I think that if you never move beyond thinking this disease is just like the flu, then all of the other stuff naturally follows. The governments of the world must be choosing to treat this disease as a serious threat for some nefarious purpose. So it's the Great Reset or we are all being forced to take the vaccine to kill us. And as time progresses and none of these things happen, we get into even more ridiculous theories about some minor traffic management plans leading to 15 minute cities where we'll never be able to go anywhere more than 15 minutes away from our homes.

Andy's trip to Chiswick was the last time he was in the UK. He flew out to Budapest then moved onto Subotica in Serbia. He got a letter from HMRC asking about unpaid tax on share dividends. Although he'd been out of the country for most of the last few years, he was liable for some tax in a few years. We will never know for sure but my theory is a head full of conspiracies and two years of relative isolation had led to a fragile mental state and the HMRC letter pushed him over the edge. He killed himself on 19th June 2022.

Thursday, April 6, 2023

In my never ending quest to find ways to motivate myself to get out on my bike, I've tried lots of things. I started with trying to grab KOMs on Strava segments, but soon realised that I wasn't enough of a sprinter, climber or descender to have much success at that activity.

So next I moved onto visiting tiles in Veloviewer. The OS Grid divides the UK up into numbered squares of varying sizes, depending on the precision required. Based on the 1.5km square extended all round the world, Veloviewer challenges us to visit as many of them as possible. This has the advantage of not requiring any speed but the downside is that fairly quickly you need to be riding long distances to reach a square you've not visited before.

The next step was to attempt to ride every road, which is where Wandrer comes in. Ride a new road, get some points and climb up the leaderboard for your local area. This was lots of fun even when spending a large amount of time riding up and down dead ends and cul de sacs.

But back to those squares. What about if we split each 1.5km square into 64 tiny squares? And then tried to visit as many of those as possible? And what about if we tried to join all of them together, but only counting squares that are touched by other visited squares on all sides? That would be quite bonkers, right? That was my initial thought as well, but Squadrats still piqued my interest. 

As the pandemic wound down I realised I'd soon have to start going into the office occasionally, joining Kingston to Guildford via Squadratinhos seemed like an interesting, if pointless, challenge. 

My initial attempt was down the Portsmouth Road through Esher. After some off road fun round Esher Common I made it to Cobham, but then I was thwarted by what I came to realise was the biggest challenge in this new game, agricultural land. Urban squadratting is generally fairly straightforward since most squares are accessible by road, but rural areas have large areas of farm land, golf courses and reservoirs.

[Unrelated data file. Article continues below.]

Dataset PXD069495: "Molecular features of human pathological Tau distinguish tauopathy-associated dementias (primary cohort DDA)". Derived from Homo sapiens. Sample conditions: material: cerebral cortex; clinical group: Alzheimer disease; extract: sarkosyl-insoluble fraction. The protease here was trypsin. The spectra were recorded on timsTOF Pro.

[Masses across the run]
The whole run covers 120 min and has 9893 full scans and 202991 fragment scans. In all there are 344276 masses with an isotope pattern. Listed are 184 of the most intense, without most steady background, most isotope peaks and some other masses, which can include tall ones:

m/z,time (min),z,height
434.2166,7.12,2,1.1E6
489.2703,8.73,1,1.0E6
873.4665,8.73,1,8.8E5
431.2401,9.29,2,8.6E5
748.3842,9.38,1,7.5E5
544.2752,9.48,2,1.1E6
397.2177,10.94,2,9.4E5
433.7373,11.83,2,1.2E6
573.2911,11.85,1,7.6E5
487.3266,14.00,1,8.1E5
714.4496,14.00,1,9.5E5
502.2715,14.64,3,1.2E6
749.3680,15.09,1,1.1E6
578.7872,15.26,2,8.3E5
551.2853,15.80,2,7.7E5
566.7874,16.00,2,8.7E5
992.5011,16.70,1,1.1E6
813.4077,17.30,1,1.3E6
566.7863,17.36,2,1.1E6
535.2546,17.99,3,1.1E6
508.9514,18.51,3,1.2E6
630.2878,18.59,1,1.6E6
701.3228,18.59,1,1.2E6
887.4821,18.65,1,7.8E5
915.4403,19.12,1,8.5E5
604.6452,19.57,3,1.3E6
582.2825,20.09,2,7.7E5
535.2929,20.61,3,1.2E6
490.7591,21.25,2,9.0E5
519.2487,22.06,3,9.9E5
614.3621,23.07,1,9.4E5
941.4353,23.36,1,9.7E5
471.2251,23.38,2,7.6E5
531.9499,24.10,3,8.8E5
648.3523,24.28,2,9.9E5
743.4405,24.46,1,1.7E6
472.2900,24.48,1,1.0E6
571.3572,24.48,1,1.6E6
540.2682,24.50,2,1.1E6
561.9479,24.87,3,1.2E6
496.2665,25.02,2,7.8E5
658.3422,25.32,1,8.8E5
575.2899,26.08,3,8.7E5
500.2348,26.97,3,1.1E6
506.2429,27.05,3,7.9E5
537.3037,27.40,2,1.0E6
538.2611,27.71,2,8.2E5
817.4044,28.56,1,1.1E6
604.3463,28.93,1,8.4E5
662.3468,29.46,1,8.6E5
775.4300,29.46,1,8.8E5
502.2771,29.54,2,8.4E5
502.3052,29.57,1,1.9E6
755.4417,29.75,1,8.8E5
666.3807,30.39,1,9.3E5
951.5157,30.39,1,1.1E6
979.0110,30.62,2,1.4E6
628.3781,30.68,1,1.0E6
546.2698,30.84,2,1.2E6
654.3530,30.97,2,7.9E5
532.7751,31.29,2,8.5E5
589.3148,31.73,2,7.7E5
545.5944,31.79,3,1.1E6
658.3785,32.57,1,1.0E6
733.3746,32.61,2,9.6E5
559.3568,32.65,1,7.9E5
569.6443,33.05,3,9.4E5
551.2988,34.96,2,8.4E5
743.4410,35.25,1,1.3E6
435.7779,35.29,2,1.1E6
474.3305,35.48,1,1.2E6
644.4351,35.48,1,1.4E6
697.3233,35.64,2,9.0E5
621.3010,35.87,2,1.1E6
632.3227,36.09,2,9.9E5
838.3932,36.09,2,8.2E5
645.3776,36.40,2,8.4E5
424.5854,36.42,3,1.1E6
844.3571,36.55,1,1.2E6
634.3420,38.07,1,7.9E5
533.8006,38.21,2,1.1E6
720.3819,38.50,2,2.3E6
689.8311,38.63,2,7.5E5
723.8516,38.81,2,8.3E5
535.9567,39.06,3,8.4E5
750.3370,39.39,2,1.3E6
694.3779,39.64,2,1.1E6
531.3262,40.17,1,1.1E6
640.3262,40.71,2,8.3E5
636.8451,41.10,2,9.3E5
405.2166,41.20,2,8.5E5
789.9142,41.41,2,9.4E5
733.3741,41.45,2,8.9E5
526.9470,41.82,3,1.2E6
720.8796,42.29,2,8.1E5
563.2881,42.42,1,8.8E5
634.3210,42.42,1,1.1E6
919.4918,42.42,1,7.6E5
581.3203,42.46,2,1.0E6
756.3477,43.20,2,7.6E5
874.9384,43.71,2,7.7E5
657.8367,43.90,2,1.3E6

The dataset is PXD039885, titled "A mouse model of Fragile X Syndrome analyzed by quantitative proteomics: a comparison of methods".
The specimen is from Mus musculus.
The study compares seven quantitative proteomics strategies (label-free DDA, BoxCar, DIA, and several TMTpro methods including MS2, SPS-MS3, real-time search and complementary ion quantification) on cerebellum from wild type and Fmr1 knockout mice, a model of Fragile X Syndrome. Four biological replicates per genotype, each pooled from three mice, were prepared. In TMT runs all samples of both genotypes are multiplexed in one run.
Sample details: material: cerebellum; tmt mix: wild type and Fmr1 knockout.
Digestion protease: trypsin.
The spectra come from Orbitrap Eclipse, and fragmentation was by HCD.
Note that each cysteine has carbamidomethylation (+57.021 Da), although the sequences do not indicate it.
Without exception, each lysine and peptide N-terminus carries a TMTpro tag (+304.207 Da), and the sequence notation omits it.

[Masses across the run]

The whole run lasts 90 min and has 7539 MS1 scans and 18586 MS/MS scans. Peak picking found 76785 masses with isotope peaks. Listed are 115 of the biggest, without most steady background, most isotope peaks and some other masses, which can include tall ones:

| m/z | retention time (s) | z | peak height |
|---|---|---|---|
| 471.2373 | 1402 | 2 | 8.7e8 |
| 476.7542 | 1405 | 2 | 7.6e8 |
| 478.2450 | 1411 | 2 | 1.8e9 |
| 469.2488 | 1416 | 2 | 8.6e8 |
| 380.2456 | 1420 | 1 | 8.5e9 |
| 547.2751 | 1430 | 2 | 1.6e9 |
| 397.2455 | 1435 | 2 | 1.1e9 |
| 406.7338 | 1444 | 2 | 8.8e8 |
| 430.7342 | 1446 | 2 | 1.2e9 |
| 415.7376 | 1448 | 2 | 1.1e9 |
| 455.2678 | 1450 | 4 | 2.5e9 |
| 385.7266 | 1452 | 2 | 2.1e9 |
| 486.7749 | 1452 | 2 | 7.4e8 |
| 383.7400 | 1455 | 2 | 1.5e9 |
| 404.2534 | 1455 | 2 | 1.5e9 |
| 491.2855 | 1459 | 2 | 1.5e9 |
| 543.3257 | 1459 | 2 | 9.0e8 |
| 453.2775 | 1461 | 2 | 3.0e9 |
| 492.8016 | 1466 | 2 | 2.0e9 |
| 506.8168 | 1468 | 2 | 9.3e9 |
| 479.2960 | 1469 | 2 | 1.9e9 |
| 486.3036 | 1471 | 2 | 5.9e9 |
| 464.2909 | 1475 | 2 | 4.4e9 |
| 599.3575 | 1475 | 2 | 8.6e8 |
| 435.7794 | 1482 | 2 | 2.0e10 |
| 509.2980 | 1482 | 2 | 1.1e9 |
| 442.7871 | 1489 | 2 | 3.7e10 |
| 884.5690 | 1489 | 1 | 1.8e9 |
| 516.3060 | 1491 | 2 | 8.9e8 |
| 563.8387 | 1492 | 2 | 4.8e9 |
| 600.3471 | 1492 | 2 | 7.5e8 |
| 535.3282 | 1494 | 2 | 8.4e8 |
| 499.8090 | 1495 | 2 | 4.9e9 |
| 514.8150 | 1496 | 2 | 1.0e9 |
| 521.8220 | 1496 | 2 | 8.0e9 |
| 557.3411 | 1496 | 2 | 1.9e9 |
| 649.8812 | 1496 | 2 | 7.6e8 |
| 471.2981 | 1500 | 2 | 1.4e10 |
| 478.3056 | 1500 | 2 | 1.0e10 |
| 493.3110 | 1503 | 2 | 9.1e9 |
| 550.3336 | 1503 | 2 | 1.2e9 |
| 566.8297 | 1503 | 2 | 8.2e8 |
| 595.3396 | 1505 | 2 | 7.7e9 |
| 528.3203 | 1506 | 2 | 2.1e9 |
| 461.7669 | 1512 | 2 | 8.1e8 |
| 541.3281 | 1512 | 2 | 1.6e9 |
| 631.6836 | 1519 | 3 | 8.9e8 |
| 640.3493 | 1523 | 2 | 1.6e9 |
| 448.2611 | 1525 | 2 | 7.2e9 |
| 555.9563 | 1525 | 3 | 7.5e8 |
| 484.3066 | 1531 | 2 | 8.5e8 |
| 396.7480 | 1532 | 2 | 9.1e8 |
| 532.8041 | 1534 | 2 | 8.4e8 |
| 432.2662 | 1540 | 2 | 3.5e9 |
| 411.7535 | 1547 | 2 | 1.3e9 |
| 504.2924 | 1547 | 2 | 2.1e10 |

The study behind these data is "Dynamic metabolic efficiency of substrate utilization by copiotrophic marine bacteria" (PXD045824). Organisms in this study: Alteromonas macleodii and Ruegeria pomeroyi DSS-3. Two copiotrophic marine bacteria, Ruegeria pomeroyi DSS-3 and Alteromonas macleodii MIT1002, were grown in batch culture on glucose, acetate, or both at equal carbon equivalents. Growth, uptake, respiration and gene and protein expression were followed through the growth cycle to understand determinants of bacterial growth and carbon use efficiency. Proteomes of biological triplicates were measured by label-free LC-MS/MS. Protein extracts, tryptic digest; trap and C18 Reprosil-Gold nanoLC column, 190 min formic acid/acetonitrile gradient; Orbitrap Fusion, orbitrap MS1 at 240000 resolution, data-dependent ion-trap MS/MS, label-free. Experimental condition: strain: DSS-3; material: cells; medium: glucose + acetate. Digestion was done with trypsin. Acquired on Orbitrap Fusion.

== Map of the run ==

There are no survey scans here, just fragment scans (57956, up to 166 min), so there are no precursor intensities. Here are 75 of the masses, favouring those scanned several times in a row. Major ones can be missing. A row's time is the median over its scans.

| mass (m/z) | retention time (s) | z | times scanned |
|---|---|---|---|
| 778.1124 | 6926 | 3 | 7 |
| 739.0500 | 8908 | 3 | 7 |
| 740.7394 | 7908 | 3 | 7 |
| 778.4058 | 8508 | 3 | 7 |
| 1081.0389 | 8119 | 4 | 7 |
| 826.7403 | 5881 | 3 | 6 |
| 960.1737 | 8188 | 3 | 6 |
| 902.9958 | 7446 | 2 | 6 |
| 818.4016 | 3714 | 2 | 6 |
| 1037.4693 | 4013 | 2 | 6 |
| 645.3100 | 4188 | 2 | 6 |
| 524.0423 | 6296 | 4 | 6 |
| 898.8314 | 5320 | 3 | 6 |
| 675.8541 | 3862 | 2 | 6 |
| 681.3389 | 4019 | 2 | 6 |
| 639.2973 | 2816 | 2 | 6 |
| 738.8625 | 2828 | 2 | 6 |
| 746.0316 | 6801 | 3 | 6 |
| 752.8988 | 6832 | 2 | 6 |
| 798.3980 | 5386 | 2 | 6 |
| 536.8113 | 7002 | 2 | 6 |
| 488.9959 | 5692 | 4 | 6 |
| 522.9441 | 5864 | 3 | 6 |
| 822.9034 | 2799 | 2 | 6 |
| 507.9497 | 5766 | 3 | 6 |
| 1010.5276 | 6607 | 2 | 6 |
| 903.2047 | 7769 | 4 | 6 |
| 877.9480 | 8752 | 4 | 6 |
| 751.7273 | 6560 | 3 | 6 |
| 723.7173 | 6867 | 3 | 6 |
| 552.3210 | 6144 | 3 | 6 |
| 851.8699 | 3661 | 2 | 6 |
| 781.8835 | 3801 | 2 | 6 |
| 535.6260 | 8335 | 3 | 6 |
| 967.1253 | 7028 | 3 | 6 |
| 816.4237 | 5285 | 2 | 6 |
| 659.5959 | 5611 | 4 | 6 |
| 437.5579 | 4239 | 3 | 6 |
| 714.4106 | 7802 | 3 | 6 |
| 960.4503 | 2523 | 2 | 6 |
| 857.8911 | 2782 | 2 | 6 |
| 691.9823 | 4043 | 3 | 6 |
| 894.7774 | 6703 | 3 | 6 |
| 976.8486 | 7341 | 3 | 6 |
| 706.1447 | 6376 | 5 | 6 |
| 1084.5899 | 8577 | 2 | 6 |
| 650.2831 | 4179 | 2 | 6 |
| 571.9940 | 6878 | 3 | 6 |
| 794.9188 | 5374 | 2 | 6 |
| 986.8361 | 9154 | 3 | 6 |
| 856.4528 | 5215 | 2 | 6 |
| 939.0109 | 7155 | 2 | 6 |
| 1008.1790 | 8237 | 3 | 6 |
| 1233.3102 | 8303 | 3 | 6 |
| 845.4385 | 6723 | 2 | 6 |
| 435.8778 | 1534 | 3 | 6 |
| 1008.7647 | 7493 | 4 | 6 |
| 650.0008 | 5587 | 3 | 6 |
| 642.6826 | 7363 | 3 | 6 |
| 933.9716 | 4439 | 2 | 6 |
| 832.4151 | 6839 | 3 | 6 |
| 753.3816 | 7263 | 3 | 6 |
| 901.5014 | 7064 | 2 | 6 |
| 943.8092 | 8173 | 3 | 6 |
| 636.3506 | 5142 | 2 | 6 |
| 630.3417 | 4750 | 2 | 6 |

My next plan was to go via Epsom, Ashtead and Leatherhead and then follow the A246 to Guildford. This went well until I hit Effingham and couldn't figure out how to get any further.

So then I thought I would try going via Walton, Weybridge, Byfleet and Woking. I'd ignored this approach at first because there was no direct route to Walton. A bunch of reservoirs and nature reserves meant I had to go North to Feltham, then turn South through Sunbury to reach Walton.

Getting to Weybridge was easy enough but linking to Byfleet was blocked by the oligarch estate at St Georges Hill. I managed to blag my way in there by claiming I was meeting someone at the golf club and then continued on my way. Byfleet to Woking was simple but then I hit the Guildford green belt. I couldn't figure out a way past Sutton Green. For a while, I went East to see if I could find a route that way, I even considered riding up the A3 before I regained my senses.

I looked again at Sutton Green and realised a farmer's driveway was the key to getting past it. One misty morning, I gave it a go. His gate looked to be electronically controlled but there was enough play in it for me to fit my bike through the gap. I rode halfway up and turned round. A little bit more off roading and I was in the outskirts of Guildford.

I wasn't the first person to Squadrat to Guildford, although I think I was the first using that particular route. But Squadratting has made commuting much more interesting and I've visited places I didn't even know existed, even though I've commuted back and forth for several years. The squares initially seem far too small, but it means you can keep going in your local area for a long time before you run out of squares to visit. 


Tagged: Cycling
Tuesday, March 28, 2023

I've uploaded the latest property data to the website. Sales activity is still on the low side and although annual price inflation is still moving upwards, prices look to be drifting downwards.

Tagged: House prices